Published by Silvana Editoriale. Text by Iliana Cepero, Walter Guadagnini, Carolina Sandretto.
How Cubans live: portraits of people twinned with images of their spaces
Italian photographer Carolina Sandretto travels through Cuba, capturing color portraits and images of domestic or everyday spaces—kitchens, hair salons, bedrooms, street corners. Presented side-by-side in this book, her photographs of people and the spaces they inhabit create a narrative of Cuban life.
In 1953, Cuba had 694 cinemas and theaters. Havana alone had 134, more than New York or Paris. In 2014, New York–based documentary photographer Carolina Sandretto set out to find and photograph, with a 1950s medium-format camera, the remaining cinemas from that golden era. In Sandretto's words, “These buildings, that were once the gathering places of the people, have fallen into the oblivion of their own society.” This book is the visual document of her journey.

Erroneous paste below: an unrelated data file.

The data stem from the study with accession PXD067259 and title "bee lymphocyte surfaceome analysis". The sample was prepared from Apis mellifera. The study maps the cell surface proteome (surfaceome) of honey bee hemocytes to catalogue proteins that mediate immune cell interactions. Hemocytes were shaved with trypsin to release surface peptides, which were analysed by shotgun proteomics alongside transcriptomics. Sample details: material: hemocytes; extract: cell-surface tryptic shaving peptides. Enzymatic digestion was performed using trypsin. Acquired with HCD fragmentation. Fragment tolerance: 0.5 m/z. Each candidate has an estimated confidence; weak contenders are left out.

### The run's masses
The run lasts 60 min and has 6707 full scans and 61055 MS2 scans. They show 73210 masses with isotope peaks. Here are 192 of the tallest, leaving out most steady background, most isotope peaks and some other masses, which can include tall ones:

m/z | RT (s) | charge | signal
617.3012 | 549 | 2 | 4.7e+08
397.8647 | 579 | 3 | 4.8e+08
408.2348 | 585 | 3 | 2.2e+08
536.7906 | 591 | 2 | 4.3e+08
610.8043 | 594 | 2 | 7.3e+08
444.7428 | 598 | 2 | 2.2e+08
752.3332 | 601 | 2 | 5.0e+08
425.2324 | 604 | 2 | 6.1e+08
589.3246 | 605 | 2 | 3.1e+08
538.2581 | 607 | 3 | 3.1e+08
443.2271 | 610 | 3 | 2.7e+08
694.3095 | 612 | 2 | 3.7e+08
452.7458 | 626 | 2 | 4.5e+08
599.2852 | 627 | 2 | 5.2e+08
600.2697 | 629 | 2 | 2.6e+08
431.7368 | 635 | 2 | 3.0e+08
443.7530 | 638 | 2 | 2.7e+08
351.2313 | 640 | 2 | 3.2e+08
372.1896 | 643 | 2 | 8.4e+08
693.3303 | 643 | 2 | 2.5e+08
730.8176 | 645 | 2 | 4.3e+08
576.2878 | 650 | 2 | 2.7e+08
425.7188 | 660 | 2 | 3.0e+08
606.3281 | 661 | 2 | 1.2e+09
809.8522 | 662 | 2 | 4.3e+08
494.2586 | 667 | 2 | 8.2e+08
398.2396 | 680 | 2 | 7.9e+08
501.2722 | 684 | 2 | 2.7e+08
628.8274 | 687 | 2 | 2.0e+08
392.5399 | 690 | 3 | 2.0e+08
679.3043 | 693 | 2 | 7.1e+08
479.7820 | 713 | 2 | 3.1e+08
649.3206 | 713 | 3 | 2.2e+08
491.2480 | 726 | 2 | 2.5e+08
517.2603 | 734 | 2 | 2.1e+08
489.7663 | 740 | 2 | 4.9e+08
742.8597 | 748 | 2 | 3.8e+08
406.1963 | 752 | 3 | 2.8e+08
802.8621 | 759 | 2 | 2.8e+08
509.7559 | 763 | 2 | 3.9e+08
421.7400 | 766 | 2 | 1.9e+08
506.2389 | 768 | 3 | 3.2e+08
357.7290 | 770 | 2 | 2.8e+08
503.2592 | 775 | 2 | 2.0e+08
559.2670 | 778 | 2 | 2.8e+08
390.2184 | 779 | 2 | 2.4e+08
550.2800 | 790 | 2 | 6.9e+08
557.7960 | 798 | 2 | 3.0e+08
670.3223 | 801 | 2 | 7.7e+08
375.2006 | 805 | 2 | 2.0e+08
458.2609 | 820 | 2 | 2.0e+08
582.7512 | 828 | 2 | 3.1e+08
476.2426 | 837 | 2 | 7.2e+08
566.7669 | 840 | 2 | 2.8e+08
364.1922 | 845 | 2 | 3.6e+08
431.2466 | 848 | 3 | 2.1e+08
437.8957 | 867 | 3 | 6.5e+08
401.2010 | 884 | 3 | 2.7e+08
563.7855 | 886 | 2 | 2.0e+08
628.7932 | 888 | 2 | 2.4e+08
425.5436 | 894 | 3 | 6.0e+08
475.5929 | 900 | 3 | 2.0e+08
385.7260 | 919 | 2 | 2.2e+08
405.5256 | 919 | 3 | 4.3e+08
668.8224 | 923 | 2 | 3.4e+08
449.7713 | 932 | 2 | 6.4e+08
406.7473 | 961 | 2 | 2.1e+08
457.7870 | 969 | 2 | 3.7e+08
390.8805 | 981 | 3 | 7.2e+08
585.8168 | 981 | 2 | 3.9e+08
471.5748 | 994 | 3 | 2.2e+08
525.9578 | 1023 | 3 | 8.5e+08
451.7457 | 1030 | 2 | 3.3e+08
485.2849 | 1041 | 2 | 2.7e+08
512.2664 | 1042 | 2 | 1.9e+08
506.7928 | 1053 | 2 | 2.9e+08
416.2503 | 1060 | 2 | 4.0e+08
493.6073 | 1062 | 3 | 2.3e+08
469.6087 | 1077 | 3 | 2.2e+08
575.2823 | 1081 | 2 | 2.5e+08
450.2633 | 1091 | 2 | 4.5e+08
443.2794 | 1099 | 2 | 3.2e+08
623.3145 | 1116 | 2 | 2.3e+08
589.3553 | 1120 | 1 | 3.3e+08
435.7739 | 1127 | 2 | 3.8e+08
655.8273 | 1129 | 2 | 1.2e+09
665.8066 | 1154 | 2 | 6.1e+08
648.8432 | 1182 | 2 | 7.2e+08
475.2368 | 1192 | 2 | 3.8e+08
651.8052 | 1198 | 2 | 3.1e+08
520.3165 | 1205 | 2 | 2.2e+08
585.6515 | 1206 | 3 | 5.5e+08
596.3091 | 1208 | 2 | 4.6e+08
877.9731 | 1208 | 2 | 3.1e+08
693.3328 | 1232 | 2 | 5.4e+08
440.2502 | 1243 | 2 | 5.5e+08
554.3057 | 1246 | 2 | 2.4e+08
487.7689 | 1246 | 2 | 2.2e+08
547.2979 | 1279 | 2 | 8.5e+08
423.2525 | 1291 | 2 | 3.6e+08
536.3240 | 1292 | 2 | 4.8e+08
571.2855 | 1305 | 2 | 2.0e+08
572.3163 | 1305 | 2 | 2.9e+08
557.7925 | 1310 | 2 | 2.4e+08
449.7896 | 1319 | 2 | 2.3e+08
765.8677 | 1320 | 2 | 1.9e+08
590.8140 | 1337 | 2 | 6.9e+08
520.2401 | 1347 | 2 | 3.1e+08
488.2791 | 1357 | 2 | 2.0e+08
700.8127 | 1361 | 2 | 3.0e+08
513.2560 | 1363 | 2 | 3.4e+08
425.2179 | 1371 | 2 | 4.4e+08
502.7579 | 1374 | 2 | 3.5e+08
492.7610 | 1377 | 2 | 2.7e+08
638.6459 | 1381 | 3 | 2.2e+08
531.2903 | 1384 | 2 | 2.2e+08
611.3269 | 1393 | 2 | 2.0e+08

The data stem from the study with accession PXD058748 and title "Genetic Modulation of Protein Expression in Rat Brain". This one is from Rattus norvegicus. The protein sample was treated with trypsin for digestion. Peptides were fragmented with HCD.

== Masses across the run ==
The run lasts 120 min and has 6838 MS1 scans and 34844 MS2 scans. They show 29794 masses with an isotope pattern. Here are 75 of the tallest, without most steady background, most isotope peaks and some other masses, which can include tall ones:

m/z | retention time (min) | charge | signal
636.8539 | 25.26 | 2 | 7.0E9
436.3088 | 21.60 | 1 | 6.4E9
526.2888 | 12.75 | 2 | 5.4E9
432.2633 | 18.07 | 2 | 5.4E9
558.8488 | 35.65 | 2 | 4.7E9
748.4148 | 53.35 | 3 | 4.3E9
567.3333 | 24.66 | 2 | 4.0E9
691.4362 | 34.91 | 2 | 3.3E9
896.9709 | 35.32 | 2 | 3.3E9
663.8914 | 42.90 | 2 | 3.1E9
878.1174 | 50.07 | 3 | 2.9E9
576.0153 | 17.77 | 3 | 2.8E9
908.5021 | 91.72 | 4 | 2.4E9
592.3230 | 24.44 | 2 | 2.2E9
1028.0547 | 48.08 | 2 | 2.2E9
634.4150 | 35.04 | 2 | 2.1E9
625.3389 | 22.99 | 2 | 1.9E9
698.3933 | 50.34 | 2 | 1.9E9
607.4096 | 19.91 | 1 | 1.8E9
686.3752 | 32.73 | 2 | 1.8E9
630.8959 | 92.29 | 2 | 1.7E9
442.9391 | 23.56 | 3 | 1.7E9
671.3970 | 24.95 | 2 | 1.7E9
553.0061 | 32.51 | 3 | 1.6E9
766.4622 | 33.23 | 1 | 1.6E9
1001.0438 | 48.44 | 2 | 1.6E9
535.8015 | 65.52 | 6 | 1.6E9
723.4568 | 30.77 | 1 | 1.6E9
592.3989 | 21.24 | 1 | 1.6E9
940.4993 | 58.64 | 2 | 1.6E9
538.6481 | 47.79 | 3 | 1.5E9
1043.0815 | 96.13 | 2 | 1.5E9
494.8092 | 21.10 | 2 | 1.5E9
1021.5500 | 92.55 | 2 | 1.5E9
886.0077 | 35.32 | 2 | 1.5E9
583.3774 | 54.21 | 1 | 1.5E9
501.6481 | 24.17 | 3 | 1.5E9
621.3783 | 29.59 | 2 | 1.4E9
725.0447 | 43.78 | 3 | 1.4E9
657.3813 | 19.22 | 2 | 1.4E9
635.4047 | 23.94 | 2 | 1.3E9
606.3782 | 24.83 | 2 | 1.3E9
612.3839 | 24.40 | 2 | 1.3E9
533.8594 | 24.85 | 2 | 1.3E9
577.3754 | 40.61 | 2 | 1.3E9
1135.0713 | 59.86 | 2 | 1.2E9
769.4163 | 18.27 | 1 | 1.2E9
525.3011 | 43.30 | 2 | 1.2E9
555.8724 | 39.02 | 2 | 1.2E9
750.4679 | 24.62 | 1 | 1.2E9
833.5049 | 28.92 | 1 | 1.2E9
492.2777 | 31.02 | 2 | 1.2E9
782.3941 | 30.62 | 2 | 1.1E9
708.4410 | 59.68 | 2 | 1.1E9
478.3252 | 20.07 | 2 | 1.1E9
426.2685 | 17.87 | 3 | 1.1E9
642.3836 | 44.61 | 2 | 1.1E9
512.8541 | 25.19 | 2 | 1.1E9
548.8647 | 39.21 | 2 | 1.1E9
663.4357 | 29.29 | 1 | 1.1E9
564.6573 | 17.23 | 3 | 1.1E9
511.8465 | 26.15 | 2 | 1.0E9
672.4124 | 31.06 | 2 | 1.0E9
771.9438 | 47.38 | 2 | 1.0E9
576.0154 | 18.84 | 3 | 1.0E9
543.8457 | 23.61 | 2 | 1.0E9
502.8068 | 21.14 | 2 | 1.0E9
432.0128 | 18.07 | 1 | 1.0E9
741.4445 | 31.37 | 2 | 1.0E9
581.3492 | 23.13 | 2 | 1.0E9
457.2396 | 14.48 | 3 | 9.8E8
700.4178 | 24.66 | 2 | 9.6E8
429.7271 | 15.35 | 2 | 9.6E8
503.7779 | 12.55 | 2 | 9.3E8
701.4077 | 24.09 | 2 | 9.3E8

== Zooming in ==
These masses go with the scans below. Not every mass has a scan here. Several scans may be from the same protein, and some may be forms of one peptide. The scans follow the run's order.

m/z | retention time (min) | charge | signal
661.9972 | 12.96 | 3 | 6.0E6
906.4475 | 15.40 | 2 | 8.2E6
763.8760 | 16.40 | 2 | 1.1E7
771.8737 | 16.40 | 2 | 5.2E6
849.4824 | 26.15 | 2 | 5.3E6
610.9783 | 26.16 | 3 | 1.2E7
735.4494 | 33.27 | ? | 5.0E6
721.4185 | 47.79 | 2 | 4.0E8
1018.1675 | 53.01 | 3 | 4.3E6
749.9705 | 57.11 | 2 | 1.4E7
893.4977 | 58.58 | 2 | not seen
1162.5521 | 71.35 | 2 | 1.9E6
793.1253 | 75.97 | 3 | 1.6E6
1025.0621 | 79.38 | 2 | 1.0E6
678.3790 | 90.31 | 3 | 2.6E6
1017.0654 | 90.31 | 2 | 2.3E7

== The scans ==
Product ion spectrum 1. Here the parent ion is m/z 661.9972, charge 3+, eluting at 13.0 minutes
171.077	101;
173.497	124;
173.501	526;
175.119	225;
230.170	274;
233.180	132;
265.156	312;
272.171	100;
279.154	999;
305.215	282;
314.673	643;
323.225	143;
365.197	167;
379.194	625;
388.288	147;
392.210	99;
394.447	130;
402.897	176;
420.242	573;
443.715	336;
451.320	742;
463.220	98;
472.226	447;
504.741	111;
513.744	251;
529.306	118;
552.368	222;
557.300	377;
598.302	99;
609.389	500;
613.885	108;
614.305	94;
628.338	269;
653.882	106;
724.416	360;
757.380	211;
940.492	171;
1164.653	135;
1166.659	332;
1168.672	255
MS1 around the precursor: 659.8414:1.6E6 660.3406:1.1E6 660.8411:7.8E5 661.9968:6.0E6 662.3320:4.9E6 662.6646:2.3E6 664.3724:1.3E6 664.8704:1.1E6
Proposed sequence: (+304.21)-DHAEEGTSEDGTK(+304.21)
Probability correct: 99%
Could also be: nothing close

This body of work, featured in Atlas Obscura and CNN Style, captures the vast breadth of styles that these silver screen palaces were built in, styles influenced by the times and aspirations in which they were built: from the art deco and Mayan revival Los Angeles styles of the '20s and '30s to the modernist socialist architecture that advertised the cinema as an art form for all.
Carolina Sandretto, is an Italian photographer based in New York City with a background in both non-profit organizations management and documentary photography.